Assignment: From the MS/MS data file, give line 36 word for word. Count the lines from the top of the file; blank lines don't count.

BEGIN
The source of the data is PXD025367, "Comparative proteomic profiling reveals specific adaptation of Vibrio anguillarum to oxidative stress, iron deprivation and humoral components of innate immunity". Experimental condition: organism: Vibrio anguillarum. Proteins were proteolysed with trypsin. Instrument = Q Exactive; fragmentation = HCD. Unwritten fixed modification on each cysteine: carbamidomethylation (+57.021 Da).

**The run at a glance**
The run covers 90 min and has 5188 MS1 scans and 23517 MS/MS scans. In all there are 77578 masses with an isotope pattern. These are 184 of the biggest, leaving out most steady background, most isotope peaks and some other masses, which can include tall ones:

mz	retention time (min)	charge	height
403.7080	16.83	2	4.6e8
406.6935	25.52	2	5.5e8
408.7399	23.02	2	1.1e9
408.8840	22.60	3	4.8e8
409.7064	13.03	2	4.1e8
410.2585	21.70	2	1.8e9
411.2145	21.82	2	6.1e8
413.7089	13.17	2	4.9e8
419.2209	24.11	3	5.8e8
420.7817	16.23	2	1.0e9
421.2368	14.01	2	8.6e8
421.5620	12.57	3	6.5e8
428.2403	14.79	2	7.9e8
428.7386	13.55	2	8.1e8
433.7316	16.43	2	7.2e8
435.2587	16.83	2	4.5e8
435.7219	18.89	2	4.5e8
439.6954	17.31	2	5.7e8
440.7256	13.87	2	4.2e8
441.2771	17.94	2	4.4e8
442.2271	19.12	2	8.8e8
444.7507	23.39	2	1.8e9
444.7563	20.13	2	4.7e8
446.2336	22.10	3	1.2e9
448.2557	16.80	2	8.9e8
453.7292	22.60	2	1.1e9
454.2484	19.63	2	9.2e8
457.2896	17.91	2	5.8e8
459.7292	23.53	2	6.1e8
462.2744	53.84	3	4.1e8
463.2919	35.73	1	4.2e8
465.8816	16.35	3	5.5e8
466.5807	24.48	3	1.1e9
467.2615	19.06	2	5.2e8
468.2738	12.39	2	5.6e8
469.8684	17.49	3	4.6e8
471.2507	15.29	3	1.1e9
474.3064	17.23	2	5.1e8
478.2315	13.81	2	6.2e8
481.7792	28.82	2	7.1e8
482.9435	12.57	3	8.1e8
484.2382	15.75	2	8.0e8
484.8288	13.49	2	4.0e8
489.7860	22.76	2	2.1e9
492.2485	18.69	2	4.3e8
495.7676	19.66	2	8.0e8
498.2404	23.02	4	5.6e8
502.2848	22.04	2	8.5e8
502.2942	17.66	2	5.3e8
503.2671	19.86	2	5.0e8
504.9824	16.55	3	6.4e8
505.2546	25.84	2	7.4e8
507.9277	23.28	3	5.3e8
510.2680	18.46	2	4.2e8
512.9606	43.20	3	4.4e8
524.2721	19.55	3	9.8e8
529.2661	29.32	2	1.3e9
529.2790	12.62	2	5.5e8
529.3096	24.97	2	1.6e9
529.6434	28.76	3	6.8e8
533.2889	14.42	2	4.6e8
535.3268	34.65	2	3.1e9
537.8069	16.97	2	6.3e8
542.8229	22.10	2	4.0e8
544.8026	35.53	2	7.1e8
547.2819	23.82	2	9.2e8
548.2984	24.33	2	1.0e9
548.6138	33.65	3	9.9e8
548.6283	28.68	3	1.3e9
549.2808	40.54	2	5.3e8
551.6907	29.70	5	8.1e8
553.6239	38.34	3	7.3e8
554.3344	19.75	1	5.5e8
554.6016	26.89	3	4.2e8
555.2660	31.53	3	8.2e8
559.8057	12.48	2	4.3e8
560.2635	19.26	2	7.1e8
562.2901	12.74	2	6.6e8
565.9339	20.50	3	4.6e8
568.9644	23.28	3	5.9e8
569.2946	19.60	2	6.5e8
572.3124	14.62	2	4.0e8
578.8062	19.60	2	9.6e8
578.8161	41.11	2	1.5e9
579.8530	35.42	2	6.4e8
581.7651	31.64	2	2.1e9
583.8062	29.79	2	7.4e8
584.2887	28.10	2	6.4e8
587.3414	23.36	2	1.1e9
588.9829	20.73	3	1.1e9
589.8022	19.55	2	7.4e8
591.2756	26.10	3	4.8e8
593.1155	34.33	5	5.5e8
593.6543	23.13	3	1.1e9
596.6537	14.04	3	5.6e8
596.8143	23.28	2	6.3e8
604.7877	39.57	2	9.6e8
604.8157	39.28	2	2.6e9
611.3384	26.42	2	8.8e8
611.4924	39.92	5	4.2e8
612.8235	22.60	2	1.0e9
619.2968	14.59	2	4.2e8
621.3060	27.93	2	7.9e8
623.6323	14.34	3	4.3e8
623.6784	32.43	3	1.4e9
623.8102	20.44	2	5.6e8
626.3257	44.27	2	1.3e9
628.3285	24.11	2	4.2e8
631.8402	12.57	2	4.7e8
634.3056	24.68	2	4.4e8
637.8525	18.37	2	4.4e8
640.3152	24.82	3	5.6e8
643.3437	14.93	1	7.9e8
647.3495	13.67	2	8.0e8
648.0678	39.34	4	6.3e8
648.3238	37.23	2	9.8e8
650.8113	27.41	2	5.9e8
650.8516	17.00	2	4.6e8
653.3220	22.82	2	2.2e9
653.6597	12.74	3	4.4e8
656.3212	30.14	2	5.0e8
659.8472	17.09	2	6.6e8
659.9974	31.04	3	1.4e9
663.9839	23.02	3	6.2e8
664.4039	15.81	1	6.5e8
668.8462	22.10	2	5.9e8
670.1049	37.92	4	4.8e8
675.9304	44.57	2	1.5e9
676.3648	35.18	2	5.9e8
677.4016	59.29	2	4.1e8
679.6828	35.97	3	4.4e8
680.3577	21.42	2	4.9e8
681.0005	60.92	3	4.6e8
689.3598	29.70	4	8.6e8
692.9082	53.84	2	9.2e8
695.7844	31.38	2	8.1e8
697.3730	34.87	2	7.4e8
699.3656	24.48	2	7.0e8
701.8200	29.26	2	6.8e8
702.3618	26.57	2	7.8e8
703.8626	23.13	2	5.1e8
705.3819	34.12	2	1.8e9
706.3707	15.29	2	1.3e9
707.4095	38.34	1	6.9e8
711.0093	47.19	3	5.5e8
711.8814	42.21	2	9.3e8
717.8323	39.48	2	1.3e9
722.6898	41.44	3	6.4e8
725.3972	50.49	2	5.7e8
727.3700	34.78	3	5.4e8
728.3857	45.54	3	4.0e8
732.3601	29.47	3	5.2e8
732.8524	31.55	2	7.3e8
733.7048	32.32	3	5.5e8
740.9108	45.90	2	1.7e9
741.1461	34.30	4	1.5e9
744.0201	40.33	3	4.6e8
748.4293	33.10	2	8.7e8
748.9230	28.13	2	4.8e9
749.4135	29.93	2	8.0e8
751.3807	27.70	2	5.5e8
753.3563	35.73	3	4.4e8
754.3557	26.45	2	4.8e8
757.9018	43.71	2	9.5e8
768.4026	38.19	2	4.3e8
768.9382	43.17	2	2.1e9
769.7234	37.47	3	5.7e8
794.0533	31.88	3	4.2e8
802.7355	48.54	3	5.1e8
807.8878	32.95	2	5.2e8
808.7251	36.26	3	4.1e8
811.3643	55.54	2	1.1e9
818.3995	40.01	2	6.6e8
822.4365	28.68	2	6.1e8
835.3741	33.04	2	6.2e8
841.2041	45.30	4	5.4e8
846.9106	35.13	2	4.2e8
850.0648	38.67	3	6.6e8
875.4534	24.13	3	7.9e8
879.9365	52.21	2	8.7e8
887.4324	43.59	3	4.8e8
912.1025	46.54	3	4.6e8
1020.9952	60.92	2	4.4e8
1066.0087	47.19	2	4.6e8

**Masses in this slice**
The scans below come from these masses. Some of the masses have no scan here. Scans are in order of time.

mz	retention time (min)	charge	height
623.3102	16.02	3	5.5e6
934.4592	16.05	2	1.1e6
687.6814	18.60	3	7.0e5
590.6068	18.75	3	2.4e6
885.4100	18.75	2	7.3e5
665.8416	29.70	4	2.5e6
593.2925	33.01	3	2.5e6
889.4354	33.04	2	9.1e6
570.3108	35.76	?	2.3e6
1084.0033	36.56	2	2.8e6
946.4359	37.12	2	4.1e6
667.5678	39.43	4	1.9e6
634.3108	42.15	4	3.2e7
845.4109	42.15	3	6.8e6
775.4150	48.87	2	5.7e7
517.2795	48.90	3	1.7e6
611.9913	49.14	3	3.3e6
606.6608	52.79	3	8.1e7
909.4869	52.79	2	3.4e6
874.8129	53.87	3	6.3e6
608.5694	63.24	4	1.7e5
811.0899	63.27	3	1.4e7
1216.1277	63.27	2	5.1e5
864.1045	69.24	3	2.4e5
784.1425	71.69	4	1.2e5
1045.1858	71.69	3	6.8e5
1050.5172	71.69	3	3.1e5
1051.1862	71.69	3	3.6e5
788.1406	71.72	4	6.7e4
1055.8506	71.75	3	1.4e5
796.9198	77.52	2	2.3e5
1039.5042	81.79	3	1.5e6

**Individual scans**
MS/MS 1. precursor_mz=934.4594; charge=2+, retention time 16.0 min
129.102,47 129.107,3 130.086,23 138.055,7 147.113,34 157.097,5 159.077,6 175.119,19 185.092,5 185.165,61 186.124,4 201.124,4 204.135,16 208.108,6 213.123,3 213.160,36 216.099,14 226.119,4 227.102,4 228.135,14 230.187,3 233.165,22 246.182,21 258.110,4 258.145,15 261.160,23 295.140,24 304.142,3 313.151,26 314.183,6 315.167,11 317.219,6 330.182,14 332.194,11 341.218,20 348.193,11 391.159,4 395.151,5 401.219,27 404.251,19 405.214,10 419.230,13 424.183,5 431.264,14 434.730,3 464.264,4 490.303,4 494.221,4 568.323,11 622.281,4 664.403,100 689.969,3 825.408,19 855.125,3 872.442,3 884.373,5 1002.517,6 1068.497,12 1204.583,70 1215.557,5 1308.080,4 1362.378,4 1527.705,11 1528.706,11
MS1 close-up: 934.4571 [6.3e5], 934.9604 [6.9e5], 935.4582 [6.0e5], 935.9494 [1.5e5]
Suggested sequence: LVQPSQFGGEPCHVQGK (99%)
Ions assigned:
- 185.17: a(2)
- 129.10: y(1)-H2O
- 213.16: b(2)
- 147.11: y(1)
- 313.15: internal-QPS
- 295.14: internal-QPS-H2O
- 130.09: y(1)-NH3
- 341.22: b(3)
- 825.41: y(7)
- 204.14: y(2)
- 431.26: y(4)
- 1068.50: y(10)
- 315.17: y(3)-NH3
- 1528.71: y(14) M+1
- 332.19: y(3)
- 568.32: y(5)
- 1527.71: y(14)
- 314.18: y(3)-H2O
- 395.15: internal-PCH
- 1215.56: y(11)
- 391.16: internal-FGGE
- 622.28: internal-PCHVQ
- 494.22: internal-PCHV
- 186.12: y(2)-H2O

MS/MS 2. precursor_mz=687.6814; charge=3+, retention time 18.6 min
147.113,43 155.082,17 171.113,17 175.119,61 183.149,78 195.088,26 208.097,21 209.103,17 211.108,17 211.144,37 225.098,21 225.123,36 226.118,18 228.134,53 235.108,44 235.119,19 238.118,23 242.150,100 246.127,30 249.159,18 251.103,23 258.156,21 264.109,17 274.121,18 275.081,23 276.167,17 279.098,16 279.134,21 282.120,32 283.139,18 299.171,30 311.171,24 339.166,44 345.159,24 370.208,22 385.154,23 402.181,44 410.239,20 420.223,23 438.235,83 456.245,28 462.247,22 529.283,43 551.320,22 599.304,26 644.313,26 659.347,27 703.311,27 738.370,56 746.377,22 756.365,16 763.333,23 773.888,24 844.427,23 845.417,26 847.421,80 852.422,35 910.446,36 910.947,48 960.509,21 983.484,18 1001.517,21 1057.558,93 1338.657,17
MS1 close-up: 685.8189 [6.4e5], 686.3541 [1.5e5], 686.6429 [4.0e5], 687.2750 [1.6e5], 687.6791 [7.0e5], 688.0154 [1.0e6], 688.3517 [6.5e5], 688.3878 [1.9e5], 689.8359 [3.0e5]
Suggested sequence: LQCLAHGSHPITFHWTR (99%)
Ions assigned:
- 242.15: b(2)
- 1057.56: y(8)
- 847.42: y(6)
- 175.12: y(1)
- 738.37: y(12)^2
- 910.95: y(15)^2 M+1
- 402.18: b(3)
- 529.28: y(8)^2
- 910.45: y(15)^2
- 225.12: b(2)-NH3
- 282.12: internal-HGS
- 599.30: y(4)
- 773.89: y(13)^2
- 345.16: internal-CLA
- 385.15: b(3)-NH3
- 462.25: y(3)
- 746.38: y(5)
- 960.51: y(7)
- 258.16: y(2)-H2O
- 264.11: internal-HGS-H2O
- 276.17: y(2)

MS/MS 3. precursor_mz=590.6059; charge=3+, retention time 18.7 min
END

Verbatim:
465.8816	16.35	3	5.5e8